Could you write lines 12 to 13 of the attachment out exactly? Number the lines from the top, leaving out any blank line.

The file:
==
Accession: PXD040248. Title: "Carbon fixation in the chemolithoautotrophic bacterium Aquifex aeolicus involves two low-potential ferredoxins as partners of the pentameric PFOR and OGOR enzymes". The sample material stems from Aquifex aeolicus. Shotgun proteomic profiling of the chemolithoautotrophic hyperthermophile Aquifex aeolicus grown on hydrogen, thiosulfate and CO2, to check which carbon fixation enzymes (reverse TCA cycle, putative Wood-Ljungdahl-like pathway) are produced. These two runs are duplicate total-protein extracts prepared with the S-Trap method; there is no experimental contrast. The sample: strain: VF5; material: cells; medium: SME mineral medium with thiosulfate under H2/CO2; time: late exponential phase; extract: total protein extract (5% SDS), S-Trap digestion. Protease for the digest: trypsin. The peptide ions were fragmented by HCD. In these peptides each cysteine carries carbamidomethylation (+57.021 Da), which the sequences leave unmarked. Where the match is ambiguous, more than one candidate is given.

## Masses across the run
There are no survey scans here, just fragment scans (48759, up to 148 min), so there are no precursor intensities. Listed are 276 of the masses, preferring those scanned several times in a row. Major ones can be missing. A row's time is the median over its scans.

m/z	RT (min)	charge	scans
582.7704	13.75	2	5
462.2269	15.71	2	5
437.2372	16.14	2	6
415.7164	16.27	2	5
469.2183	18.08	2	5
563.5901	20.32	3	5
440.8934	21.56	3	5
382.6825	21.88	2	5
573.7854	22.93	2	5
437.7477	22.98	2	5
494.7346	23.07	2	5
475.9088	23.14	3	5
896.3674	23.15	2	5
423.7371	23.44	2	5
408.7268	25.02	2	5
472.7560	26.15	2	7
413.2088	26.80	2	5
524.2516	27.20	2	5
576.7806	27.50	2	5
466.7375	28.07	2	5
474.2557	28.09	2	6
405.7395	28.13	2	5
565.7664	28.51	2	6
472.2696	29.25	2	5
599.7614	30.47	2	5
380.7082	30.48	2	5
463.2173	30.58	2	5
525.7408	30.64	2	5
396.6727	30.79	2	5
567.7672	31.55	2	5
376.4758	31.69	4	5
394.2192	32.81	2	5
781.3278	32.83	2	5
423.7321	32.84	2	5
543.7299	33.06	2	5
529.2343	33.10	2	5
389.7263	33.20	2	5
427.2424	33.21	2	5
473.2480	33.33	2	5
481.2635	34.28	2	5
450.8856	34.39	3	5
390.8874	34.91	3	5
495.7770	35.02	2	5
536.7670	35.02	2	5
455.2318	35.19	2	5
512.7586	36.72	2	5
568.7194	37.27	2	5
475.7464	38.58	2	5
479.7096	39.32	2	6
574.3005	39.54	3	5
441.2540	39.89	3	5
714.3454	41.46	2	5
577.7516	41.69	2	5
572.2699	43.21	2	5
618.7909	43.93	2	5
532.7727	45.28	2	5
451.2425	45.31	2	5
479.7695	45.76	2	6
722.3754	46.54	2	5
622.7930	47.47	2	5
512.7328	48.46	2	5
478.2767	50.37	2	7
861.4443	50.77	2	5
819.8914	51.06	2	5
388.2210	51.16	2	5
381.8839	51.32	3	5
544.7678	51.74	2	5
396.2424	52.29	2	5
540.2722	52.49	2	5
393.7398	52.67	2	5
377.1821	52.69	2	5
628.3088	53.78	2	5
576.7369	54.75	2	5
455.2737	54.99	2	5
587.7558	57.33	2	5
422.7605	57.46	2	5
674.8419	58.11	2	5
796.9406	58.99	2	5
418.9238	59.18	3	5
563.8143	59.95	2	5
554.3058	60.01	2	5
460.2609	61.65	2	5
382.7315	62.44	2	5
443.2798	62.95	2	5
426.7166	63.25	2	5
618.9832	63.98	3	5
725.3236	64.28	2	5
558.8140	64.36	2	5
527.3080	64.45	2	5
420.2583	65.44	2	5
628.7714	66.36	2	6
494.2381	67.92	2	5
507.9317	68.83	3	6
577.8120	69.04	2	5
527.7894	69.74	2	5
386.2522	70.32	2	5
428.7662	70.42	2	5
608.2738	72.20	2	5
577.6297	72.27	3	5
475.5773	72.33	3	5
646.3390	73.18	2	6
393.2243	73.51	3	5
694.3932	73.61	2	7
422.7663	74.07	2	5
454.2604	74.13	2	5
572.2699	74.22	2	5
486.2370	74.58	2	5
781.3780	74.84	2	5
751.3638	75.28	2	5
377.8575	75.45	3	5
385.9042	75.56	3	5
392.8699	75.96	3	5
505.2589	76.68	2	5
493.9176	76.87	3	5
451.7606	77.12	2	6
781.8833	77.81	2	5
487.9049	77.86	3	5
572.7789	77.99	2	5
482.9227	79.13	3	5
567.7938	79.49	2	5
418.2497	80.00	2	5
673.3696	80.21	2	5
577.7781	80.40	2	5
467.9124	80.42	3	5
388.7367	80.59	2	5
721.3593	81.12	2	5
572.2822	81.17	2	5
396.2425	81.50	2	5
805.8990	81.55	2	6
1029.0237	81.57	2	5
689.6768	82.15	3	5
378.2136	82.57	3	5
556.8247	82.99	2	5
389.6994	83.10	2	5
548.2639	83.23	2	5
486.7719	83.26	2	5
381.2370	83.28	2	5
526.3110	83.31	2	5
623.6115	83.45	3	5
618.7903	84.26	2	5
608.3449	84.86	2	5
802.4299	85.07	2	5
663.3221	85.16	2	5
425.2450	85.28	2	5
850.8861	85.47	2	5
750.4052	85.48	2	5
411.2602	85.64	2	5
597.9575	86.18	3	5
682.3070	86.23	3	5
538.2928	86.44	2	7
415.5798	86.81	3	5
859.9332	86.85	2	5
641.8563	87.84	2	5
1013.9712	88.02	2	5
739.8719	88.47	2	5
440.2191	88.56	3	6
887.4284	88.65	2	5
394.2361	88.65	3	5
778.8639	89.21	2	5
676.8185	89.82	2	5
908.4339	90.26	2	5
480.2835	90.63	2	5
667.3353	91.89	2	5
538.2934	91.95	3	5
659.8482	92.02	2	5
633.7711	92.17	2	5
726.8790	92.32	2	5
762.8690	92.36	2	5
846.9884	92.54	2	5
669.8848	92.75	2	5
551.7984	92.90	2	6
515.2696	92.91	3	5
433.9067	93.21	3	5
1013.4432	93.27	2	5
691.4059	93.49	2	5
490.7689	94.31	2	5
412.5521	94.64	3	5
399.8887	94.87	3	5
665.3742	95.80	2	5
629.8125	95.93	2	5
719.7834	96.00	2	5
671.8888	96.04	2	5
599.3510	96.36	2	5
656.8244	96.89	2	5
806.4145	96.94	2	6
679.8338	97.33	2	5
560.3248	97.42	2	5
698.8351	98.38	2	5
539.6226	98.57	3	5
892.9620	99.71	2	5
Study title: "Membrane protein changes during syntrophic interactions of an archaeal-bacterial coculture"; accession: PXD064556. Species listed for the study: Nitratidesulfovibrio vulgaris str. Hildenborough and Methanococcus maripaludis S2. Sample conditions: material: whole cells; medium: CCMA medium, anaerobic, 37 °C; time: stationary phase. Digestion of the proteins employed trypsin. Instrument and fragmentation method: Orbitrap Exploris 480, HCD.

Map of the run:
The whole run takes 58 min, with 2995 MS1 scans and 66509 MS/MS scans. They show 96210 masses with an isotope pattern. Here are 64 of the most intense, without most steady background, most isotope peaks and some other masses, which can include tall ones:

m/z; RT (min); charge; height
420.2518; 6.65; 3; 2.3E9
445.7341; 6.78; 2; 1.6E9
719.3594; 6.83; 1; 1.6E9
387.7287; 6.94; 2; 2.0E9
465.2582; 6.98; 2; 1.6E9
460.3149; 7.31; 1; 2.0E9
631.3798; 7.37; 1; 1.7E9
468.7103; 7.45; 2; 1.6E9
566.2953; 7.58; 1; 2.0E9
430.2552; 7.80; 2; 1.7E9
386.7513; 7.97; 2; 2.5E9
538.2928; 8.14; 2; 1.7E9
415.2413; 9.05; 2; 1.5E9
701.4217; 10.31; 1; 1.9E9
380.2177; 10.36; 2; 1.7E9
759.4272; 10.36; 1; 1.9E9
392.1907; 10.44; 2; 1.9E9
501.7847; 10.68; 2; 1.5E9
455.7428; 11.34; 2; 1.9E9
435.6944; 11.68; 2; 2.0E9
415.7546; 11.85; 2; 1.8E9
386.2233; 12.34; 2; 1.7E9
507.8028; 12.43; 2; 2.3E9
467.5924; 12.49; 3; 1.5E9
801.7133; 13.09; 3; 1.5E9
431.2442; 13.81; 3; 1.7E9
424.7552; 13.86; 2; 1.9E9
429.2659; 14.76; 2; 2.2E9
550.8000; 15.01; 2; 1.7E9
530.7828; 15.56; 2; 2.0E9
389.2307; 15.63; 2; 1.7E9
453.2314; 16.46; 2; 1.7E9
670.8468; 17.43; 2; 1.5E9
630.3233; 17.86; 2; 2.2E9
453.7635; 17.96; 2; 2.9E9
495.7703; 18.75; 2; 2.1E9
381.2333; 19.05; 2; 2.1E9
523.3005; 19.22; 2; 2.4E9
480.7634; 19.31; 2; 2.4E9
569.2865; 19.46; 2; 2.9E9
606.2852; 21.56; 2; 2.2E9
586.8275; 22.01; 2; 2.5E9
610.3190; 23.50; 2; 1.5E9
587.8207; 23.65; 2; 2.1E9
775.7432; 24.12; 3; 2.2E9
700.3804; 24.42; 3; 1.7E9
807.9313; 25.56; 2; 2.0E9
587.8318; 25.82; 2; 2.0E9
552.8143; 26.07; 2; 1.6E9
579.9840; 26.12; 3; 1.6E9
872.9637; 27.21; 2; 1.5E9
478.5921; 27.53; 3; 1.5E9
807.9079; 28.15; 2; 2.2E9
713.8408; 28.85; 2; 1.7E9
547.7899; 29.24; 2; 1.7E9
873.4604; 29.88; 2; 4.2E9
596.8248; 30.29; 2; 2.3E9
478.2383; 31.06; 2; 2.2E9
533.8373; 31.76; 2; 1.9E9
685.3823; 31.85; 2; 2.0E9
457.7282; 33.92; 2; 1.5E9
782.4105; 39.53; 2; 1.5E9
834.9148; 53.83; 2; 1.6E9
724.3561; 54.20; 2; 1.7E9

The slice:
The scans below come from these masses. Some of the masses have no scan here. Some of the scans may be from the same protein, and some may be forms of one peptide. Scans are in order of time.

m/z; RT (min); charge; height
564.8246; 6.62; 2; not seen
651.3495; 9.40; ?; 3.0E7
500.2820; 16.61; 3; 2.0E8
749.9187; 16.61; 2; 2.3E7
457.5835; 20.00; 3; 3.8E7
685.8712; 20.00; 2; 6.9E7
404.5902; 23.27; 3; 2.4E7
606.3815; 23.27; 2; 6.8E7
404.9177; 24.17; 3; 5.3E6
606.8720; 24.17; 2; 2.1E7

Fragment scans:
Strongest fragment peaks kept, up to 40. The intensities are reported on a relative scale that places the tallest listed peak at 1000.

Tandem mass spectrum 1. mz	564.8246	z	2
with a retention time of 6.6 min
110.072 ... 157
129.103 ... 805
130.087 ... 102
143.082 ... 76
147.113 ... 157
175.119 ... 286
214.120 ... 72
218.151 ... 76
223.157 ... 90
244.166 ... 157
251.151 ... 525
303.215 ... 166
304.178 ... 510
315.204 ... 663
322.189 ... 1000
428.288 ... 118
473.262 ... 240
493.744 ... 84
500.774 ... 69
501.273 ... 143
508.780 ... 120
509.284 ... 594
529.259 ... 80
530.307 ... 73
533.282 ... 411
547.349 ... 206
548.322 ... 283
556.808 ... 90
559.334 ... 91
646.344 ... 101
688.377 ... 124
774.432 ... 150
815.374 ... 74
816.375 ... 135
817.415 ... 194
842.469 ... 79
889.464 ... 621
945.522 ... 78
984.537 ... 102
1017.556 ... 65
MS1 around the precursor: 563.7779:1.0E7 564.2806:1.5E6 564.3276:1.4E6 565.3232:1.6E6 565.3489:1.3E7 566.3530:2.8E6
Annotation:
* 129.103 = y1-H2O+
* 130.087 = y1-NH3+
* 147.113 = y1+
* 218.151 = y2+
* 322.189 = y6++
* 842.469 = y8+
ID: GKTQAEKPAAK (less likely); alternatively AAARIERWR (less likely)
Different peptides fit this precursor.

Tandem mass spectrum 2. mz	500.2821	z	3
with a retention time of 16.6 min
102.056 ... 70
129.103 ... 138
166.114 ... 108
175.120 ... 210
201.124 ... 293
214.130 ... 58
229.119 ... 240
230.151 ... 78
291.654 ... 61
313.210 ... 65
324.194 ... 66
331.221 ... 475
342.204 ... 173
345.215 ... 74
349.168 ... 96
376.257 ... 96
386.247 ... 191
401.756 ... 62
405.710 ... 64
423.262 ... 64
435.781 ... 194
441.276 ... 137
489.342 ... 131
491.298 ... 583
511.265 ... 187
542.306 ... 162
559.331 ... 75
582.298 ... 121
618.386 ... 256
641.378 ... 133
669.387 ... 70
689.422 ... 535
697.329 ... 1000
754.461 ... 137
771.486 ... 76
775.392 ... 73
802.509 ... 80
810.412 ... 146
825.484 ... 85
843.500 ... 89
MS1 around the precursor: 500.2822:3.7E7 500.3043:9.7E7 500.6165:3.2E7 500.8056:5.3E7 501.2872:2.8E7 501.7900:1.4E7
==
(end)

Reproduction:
382.6825	21.88	2	5
573.7854	22.93	2	5